01 Apr Why now is the right time to refresh your EDI strategy?
“You gain strength, courage and confidence by every experience in which you really stop to look fear in the face. You are able to say to yourself, ‘I have lived through this horror. I can take the next thing that comes along.’ You must do the thing you think you cannot do.” – Eleanor Roosevelt
Why now is the right time to refresh your EDI strategy?
Effective strategies take time to evolve and deliver the anticipated results – now is the time to start revising your equality, diversity and inclusion (EDI) strategy to ensure it’s fit for purpose in a post-pandemic context. Here are some reasons why:
Taking stock in unfamiliar environments
The saying goes that ‘nothing good happens inside your comfort zone’ – the current climate is anything but comfortable – so perhaps this is the perfect time for organisations to assess the way that they navigate the challenges of equality, diversity and inclusion.
Innovation is often seen as an output of effective EDI activities, however innovating the way that EDI is handled within organisations. It’s evident that organisations with a track record of effective EDI activities will see the benefits of this approach following the fallout from the Covid-19 pandemic. Where companies were not necessarily ready for the pandemic, companies must be prepared to acknowledge any gaps and provide assurances for how these gaps will be filled going forward.
Gender Pay Gap Reporting has been postponed
The Government Equalities Office (GEO) and the Equality and Human Rights Commission (EHRC) have decided to suspend enforcement of the gender pay gap reporting (GPG) requirement for this year (2019/20). This essentially means that there is no expectation from the government for companies to file GPG reports this year – however, staff (both current and prospective) will expect companies to continue to be vocal on providing an indication of what they are doing to identify and address any inequalities – the GPG is just one aspect of this.
Over the last few years employees have grown accustomed to seeing companies report on their gender pay gaps, their action plans to resolve it and other equality related information. In a post-pandemic environment, with staff having faced redundancies, gaps in employment and general uncertainty, employees will be looking for more reassurance that their employers can meet their expectations, which increasingly includes an expectation that they will be treated fairly regardless of their gender, ethnicity, disability or any other protected characteristic.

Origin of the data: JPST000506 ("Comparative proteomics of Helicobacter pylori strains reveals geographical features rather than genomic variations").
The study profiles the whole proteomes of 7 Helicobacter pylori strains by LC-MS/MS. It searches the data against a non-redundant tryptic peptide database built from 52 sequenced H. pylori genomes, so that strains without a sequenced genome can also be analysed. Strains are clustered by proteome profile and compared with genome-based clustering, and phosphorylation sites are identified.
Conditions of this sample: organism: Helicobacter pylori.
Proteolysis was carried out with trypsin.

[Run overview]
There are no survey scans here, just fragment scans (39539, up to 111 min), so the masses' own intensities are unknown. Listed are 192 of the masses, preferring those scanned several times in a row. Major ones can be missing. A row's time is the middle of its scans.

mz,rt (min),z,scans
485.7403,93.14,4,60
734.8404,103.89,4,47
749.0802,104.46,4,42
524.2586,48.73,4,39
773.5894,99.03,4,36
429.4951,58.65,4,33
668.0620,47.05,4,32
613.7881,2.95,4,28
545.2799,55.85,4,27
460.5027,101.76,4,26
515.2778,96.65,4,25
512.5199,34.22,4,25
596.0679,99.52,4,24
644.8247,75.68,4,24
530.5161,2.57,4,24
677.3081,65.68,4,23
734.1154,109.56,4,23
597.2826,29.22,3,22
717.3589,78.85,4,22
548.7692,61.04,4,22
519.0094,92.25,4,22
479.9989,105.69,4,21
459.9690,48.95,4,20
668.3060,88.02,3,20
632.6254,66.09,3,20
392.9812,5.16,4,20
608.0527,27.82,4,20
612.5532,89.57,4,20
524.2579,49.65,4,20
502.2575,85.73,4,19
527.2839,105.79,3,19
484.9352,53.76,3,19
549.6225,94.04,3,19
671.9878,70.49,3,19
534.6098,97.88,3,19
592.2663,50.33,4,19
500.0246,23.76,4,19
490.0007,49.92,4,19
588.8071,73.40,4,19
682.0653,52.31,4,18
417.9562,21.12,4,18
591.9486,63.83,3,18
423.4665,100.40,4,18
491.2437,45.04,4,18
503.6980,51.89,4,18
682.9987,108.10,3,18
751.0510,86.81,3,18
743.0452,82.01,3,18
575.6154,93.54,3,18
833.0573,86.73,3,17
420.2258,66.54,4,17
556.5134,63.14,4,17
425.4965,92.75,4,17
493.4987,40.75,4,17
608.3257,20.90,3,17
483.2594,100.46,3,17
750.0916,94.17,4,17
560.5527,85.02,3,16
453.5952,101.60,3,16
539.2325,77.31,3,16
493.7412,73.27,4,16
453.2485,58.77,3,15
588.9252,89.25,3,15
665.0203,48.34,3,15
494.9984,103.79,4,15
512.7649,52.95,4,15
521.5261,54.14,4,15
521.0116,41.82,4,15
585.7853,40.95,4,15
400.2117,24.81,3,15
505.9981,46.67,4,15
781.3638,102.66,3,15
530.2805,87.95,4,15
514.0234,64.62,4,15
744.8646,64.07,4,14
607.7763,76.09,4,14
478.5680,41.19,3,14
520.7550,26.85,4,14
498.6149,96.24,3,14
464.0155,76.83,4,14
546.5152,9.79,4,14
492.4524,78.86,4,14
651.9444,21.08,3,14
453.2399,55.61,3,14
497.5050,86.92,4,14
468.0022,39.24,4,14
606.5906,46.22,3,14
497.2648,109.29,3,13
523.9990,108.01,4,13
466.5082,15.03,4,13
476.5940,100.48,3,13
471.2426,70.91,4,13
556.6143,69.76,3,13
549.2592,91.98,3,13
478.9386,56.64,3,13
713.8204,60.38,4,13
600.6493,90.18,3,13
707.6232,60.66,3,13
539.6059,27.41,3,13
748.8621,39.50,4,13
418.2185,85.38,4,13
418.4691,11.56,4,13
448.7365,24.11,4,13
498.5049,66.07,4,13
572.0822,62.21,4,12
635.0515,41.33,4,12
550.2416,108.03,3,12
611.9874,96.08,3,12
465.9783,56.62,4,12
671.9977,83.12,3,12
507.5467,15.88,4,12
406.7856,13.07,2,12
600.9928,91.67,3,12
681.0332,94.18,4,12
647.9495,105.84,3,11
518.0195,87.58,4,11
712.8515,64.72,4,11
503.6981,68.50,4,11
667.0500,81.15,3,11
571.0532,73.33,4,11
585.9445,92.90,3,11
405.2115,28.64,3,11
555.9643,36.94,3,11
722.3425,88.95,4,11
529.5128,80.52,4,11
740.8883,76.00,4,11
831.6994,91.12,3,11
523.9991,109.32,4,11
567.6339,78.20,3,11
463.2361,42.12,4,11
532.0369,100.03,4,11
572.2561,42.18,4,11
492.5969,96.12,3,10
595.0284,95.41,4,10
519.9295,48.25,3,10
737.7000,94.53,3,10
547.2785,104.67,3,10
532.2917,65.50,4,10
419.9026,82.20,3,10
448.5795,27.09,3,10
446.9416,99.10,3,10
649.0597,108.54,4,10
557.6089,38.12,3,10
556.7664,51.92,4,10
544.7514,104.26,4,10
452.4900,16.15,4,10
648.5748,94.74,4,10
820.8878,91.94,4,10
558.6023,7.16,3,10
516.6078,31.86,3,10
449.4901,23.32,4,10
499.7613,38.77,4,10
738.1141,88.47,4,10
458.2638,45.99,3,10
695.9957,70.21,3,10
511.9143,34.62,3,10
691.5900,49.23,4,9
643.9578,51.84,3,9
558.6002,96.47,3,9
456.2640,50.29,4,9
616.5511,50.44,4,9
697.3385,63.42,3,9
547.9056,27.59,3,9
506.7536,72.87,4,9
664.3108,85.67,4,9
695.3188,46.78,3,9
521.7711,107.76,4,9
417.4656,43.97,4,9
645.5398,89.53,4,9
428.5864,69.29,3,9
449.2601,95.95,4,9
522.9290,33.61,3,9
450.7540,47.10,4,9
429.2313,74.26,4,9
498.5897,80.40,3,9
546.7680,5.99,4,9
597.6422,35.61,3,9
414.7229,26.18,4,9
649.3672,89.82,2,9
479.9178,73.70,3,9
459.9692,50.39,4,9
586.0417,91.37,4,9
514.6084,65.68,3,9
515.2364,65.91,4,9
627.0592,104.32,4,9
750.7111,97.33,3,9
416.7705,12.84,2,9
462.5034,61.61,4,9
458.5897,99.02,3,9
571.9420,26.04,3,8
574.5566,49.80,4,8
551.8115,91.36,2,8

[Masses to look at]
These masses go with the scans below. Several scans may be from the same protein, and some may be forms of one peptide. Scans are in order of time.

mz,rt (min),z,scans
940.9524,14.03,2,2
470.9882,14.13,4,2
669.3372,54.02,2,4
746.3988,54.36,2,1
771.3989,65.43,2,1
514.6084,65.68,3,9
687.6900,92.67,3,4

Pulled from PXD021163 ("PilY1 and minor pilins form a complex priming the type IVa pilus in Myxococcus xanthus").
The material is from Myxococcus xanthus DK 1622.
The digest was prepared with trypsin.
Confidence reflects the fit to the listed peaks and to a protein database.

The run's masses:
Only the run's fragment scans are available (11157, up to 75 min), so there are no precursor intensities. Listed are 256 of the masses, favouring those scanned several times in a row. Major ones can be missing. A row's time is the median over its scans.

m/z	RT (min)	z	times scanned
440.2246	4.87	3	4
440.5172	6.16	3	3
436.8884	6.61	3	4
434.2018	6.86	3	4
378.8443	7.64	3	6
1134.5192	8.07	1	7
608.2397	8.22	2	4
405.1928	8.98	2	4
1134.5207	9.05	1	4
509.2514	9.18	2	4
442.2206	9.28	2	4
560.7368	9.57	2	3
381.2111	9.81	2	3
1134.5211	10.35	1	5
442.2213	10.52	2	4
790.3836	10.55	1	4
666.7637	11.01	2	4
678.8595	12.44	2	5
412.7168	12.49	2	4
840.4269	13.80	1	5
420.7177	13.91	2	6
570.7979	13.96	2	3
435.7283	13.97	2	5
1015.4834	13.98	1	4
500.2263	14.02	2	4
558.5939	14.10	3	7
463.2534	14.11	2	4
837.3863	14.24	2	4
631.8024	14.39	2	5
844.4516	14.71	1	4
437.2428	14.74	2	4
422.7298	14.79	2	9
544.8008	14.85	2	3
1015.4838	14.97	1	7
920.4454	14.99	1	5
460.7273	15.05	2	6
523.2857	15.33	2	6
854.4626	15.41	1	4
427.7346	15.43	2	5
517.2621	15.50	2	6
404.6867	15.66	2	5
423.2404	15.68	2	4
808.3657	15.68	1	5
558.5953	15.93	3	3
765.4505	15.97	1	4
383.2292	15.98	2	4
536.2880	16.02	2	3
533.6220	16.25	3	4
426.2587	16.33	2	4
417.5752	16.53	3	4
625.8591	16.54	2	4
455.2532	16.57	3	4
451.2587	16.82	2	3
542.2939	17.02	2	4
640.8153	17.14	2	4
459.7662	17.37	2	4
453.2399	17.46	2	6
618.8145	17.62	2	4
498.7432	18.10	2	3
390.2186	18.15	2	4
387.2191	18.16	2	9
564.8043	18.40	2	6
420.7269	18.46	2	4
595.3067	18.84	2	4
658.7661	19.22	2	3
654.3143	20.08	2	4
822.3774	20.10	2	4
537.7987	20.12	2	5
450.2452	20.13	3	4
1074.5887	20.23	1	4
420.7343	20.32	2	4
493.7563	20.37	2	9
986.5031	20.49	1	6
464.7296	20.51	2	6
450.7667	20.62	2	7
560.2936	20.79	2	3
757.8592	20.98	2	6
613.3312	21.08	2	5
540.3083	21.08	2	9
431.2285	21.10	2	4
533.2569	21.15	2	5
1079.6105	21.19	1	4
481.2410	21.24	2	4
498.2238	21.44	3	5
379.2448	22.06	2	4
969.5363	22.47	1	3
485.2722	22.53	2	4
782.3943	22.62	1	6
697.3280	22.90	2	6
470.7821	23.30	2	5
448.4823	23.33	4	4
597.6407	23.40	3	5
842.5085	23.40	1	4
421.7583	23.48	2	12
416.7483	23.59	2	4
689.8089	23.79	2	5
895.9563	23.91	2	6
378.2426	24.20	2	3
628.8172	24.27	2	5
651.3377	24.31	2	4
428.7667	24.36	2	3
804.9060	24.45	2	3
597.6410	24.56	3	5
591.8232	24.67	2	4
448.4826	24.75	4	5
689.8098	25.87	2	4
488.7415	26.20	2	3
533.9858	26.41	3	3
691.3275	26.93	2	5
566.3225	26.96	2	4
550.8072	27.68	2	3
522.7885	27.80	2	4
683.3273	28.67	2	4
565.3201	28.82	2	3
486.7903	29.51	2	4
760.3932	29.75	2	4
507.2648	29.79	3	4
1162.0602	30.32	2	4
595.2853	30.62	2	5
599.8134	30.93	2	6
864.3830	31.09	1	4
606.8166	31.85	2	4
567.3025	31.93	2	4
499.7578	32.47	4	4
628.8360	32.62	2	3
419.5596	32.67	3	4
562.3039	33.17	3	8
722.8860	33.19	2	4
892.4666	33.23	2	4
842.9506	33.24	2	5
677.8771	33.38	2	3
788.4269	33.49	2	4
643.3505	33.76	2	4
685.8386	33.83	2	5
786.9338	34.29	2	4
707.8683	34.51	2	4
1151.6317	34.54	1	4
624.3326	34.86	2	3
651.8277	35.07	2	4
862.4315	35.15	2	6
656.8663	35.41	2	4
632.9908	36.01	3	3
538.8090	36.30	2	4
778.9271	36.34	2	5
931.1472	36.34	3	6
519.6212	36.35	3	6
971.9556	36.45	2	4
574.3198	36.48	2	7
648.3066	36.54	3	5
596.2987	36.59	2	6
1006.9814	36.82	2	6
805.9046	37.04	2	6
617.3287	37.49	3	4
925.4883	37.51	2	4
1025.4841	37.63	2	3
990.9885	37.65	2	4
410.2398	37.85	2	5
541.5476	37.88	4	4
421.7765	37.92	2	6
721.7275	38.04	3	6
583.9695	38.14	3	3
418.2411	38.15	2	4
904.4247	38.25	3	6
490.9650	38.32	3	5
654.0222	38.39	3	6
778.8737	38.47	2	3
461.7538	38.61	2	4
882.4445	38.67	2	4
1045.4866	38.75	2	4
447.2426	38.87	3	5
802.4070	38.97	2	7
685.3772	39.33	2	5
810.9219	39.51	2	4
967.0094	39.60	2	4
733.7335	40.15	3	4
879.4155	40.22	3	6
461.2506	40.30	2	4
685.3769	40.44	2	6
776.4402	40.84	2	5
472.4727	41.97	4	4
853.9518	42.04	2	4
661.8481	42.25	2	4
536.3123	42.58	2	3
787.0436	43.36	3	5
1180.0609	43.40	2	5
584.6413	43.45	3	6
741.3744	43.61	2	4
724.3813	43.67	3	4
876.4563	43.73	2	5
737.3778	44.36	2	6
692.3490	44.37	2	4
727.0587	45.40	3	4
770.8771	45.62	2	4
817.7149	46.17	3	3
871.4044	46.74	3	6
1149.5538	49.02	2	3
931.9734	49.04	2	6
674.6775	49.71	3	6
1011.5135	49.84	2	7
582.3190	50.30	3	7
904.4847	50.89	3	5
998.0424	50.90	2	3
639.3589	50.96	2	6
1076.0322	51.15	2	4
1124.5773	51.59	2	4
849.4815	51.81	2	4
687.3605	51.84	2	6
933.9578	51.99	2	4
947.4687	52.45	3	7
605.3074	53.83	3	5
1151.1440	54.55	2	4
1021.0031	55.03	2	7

Covid-19 could exacerbate EDI issues
During this pandemic organisations will have been challenged with an indication of how well they truly know their employees. Proactive companies will have been equipped to understand which of their employees were most vulnerable, those that had caring responsibilities, those that were at risk of suffering from mental health issues (which would have been exacerbated by mandatory isolation).
Where employees have historically felt isolated and found it difficult to relate to their colleagues even prior to Covid-19, working remotely can potentially push people further into feeling that they don’t belong and can put them on a quest to find a new challenge outside of their current company.
A well considered EDI strategy will ensure that your organisation has a robust approach to ensuring that all members of staff feel included in what the organisation is doing and the company’s direction of travel. Now more than ever, employees will be looking to employers for reassurance that they are well equipped to look after heir physical, mental and emotional well being – a robust EDI strategy is a great starting point.
The Equal Group has put together an EDI Strategy Development Guide – click here to download it and start your EDI journey today!